I’m a HUGE fan of freezer meals that call for prepping the meat (cubing, filleting, etc) and then freezing it with the seasonings or sauce that you’ll cook it with. As the meat thaws, it’s absorbing all those flavors from the spices or marinade. Most of the meals I like to make have only a handful of ingredients (maybe a little more, if you include individual spices), and require only 20-30 min or so of bake time, or go directly into the crock pot. I’ve gotten a lot of my fave freezer recipes from savingdinner.com. But many of your favorite recipes can be adapted for the freezer–just throw your fave BBQ sauce in the bag with the chicken, and voila-it’s ready to go when you’re ready to grill!
If you’re willing to do a little advance prep, nearly every one of those convenient freezer meals in bags can be replicated with far more nutritious ingredients, and with WAY less cost. Look into finding ways of making your own versions of those “fall-back” meals that your family likes, so they’re there when you’re overwhelmed and just don’t want to cook. And having one of those meals on occasion isn’t going to kill your family, or severely compromise your health (unless a true allergy or sensitivity is involved). It’s when they’re a major part of your daily intake that it becomes a problem. Our goal is to minimize the processed stuff.
Second, chop lots of veggies at the same time. Now, I know, the veggies don’t keep as long that way. I don’t know how it works in your house, but if the veggies aren’t already prepped, they often get pushed aside until they’re past their prime anyway. Yes, a carrot will dry out faster if it’s already scrubbed or peeled, but it’s also a lot more likely to get grabbed when someone has the munchies, instead of those ultra-convenient potato chips. (If chips are in your pantry, that is. :D)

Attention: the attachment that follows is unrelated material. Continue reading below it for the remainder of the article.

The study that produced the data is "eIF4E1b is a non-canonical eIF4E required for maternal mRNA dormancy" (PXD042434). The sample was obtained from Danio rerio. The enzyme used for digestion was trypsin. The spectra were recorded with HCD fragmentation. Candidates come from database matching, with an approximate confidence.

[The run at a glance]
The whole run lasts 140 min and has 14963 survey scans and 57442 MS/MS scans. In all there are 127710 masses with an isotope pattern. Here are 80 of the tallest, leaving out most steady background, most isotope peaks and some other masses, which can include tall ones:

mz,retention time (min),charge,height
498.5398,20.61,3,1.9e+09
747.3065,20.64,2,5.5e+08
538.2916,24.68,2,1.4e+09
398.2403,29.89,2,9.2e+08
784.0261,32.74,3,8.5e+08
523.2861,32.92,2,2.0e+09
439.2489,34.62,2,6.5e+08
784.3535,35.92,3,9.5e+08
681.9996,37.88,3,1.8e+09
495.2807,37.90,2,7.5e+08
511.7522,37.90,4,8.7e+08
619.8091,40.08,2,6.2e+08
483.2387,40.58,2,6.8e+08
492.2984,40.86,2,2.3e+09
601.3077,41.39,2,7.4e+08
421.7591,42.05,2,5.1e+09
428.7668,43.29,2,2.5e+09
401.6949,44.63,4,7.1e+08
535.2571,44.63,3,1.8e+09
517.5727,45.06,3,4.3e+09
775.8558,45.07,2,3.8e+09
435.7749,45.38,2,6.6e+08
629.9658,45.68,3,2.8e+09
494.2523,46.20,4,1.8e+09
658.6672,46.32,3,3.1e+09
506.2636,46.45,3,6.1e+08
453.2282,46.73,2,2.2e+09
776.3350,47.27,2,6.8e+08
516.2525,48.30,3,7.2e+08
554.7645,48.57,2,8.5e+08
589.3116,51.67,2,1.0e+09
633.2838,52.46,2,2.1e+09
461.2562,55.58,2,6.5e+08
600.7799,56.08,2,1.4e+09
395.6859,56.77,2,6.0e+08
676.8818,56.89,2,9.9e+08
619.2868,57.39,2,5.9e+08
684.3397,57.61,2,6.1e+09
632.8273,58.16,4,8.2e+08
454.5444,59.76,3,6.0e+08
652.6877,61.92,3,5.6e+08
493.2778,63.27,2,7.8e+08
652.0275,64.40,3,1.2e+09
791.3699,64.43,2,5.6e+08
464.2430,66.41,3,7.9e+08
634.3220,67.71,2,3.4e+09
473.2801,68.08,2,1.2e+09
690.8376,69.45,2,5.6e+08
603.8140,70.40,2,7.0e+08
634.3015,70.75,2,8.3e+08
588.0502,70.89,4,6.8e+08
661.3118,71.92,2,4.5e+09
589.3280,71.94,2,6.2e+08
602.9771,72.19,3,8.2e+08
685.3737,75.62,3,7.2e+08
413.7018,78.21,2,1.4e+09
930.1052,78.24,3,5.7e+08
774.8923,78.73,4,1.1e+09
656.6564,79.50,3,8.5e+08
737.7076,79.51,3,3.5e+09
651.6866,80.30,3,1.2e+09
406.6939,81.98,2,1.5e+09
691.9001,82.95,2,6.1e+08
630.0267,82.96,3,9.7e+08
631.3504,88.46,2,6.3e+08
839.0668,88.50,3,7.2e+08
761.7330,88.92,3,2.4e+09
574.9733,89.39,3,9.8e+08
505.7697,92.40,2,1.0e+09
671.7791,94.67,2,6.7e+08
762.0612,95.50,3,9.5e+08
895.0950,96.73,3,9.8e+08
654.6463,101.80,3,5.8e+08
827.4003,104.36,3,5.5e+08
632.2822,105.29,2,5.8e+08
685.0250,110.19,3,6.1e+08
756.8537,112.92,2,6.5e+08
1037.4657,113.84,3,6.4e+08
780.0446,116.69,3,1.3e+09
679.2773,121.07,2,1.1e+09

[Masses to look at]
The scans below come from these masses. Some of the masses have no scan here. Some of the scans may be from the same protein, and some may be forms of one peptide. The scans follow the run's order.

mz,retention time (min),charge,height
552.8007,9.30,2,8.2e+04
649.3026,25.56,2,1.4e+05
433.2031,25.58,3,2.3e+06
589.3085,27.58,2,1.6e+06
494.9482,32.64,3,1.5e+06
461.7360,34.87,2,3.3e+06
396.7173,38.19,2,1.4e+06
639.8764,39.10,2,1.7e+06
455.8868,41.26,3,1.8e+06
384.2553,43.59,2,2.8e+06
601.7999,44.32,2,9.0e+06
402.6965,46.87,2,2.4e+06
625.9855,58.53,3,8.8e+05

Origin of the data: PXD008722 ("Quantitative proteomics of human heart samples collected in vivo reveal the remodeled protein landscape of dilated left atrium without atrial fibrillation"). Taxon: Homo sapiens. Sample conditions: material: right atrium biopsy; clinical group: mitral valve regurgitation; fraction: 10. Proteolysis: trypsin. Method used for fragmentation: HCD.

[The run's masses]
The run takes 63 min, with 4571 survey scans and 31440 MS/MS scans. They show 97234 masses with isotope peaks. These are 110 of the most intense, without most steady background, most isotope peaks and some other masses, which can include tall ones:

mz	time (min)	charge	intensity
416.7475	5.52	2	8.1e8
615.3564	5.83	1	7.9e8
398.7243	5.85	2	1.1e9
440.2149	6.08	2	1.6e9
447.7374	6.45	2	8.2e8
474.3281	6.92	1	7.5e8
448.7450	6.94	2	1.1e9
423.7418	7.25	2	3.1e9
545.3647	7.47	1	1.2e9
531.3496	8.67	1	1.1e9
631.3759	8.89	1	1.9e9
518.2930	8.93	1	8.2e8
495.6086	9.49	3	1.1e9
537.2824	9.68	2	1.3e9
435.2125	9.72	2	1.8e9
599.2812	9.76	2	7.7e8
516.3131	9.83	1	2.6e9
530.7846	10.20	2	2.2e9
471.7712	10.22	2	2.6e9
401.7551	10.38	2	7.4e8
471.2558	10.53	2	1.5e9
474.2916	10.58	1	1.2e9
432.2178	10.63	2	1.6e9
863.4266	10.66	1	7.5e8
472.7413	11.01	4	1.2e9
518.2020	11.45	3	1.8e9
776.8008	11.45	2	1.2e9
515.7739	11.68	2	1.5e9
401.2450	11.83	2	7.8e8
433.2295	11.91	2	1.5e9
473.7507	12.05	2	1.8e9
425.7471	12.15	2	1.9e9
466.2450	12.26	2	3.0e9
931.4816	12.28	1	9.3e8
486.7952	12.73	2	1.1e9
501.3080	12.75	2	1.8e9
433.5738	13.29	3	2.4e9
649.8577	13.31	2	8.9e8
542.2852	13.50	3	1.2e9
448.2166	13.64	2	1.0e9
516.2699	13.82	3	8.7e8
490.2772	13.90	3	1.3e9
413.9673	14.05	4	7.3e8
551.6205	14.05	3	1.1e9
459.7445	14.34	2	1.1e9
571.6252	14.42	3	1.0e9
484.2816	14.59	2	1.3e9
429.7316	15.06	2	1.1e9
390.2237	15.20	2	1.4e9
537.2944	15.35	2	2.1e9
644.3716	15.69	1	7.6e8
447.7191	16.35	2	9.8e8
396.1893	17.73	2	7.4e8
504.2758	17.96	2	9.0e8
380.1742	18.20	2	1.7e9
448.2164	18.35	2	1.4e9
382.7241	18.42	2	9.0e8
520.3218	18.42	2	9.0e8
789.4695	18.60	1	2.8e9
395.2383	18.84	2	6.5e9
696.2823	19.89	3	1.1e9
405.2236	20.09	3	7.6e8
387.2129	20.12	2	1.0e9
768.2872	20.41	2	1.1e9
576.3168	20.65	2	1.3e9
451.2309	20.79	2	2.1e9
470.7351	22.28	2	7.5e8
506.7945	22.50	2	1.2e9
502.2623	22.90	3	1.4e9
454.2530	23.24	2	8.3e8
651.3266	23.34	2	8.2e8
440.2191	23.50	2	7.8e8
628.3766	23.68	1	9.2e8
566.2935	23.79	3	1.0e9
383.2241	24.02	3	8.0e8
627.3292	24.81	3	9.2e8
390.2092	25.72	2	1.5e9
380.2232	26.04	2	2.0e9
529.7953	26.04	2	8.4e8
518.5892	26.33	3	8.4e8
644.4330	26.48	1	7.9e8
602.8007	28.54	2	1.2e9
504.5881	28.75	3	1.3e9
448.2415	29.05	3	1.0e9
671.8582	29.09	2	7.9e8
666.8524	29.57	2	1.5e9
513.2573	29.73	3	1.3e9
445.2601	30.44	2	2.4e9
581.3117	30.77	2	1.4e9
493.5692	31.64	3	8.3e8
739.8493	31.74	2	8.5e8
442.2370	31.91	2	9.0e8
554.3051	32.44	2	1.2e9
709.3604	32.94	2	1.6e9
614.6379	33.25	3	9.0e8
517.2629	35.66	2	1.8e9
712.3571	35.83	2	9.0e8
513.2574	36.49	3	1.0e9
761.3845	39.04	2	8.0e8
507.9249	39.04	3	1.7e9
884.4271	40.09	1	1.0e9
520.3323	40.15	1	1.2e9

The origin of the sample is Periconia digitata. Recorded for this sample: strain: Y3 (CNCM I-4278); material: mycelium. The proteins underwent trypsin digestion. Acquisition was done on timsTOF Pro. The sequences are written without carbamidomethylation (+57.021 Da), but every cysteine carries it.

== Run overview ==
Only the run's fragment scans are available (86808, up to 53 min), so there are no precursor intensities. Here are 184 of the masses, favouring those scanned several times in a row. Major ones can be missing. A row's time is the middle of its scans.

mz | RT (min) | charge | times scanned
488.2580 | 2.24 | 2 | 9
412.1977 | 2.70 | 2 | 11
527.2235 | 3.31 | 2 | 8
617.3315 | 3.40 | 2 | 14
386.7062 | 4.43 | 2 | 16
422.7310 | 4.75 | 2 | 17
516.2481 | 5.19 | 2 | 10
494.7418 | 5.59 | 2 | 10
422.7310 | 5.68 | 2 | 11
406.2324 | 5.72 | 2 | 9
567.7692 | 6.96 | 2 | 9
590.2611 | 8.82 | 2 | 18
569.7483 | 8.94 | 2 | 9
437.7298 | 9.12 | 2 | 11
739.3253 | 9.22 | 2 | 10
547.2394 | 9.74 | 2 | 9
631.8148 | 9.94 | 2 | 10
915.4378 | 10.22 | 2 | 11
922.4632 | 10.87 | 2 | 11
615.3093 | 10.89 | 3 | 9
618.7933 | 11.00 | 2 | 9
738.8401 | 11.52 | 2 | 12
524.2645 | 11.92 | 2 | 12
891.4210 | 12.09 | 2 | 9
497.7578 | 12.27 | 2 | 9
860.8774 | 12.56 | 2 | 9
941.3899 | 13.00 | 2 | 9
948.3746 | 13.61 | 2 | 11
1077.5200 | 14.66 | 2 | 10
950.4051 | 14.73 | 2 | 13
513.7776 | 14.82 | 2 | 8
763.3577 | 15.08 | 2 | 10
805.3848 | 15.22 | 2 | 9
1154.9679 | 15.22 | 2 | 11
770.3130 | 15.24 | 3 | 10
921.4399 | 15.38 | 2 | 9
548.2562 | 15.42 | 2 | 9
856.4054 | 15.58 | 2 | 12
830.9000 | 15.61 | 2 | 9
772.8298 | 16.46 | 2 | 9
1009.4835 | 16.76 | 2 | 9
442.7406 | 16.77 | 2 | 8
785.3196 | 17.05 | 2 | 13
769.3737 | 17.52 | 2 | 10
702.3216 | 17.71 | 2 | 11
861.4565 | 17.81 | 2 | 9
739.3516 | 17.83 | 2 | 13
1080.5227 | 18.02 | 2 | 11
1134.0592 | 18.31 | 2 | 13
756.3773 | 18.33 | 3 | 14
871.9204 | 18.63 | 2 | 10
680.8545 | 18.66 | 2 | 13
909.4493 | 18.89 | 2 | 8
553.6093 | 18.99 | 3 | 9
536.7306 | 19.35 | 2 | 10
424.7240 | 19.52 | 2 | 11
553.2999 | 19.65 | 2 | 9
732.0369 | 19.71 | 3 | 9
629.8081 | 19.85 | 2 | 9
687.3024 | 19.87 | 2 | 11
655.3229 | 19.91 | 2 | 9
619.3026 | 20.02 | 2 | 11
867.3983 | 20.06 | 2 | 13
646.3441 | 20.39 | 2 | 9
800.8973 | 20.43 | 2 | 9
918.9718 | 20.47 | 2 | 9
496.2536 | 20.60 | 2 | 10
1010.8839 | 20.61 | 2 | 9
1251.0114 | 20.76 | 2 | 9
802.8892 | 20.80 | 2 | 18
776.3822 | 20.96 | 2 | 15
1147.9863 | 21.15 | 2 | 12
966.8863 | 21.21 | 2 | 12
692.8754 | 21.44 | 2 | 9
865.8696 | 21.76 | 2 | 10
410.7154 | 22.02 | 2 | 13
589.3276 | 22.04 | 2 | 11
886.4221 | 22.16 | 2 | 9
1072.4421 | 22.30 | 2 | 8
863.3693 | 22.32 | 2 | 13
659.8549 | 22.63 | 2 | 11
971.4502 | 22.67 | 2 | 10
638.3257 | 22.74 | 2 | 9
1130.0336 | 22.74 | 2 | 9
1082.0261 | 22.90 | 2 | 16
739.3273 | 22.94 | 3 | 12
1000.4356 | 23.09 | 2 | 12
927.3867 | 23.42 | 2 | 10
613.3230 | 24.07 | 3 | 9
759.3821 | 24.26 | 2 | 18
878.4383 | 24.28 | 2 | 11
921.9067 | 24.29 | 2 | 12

Third, make leftover night a regular occurrence. Not only will you keep your fridge from being overfilled, you’ll avoid wasting a lot of food. However, keep in mind these two important notes:
1. Only make extras of food that you will actually eat as leftovers. Let’s face it, some things just aren’t that good unless they’re fresh (sauteed yellow squash comes to mind). Whereas some things are actually even better the next day, after the flavors have really had a chance to meld (many soups, chili, etc). Make note of the things that your family WILL eat as leftovers, and the ones that they WON’T. There’s no point in making extra if it’s just going to get thrown out a week later. Here’s an interesting article about keeping a log of your wasted food.
2. Determine right away if the leftovers will be eaten within a few days. If you’re not sure they will, put them directly into the freezer. True, they might not be quite as good if they’ve been frozen, but then they won’t spoil, and you won’t end up wasting food.
Finally, don’t go overboard on trying new recipes all at once. There are SOOOO many new things we want to try, we can get to the point where we’re working on a new, unfamiliar recipe every night. That can get overwhelming, besides that it might cause a revolt from the little ones (or even hubbies). So try choosing two or three recipes a week, fitting in some old reliables, making sure that most of them veer towards the simple (smaller numbers of easily obtained ingredients). And don’t forget that you have “clean out the fridge night” to get rid of those leftovers and give yourself a break.
How do you feed your family simply without being overwhelmed by the busyness of life? Any words of wisdom for the rest of us? What do you think about the idea of redesigning food labels? What kinds of things would you like to see, or to be easier to find on the label?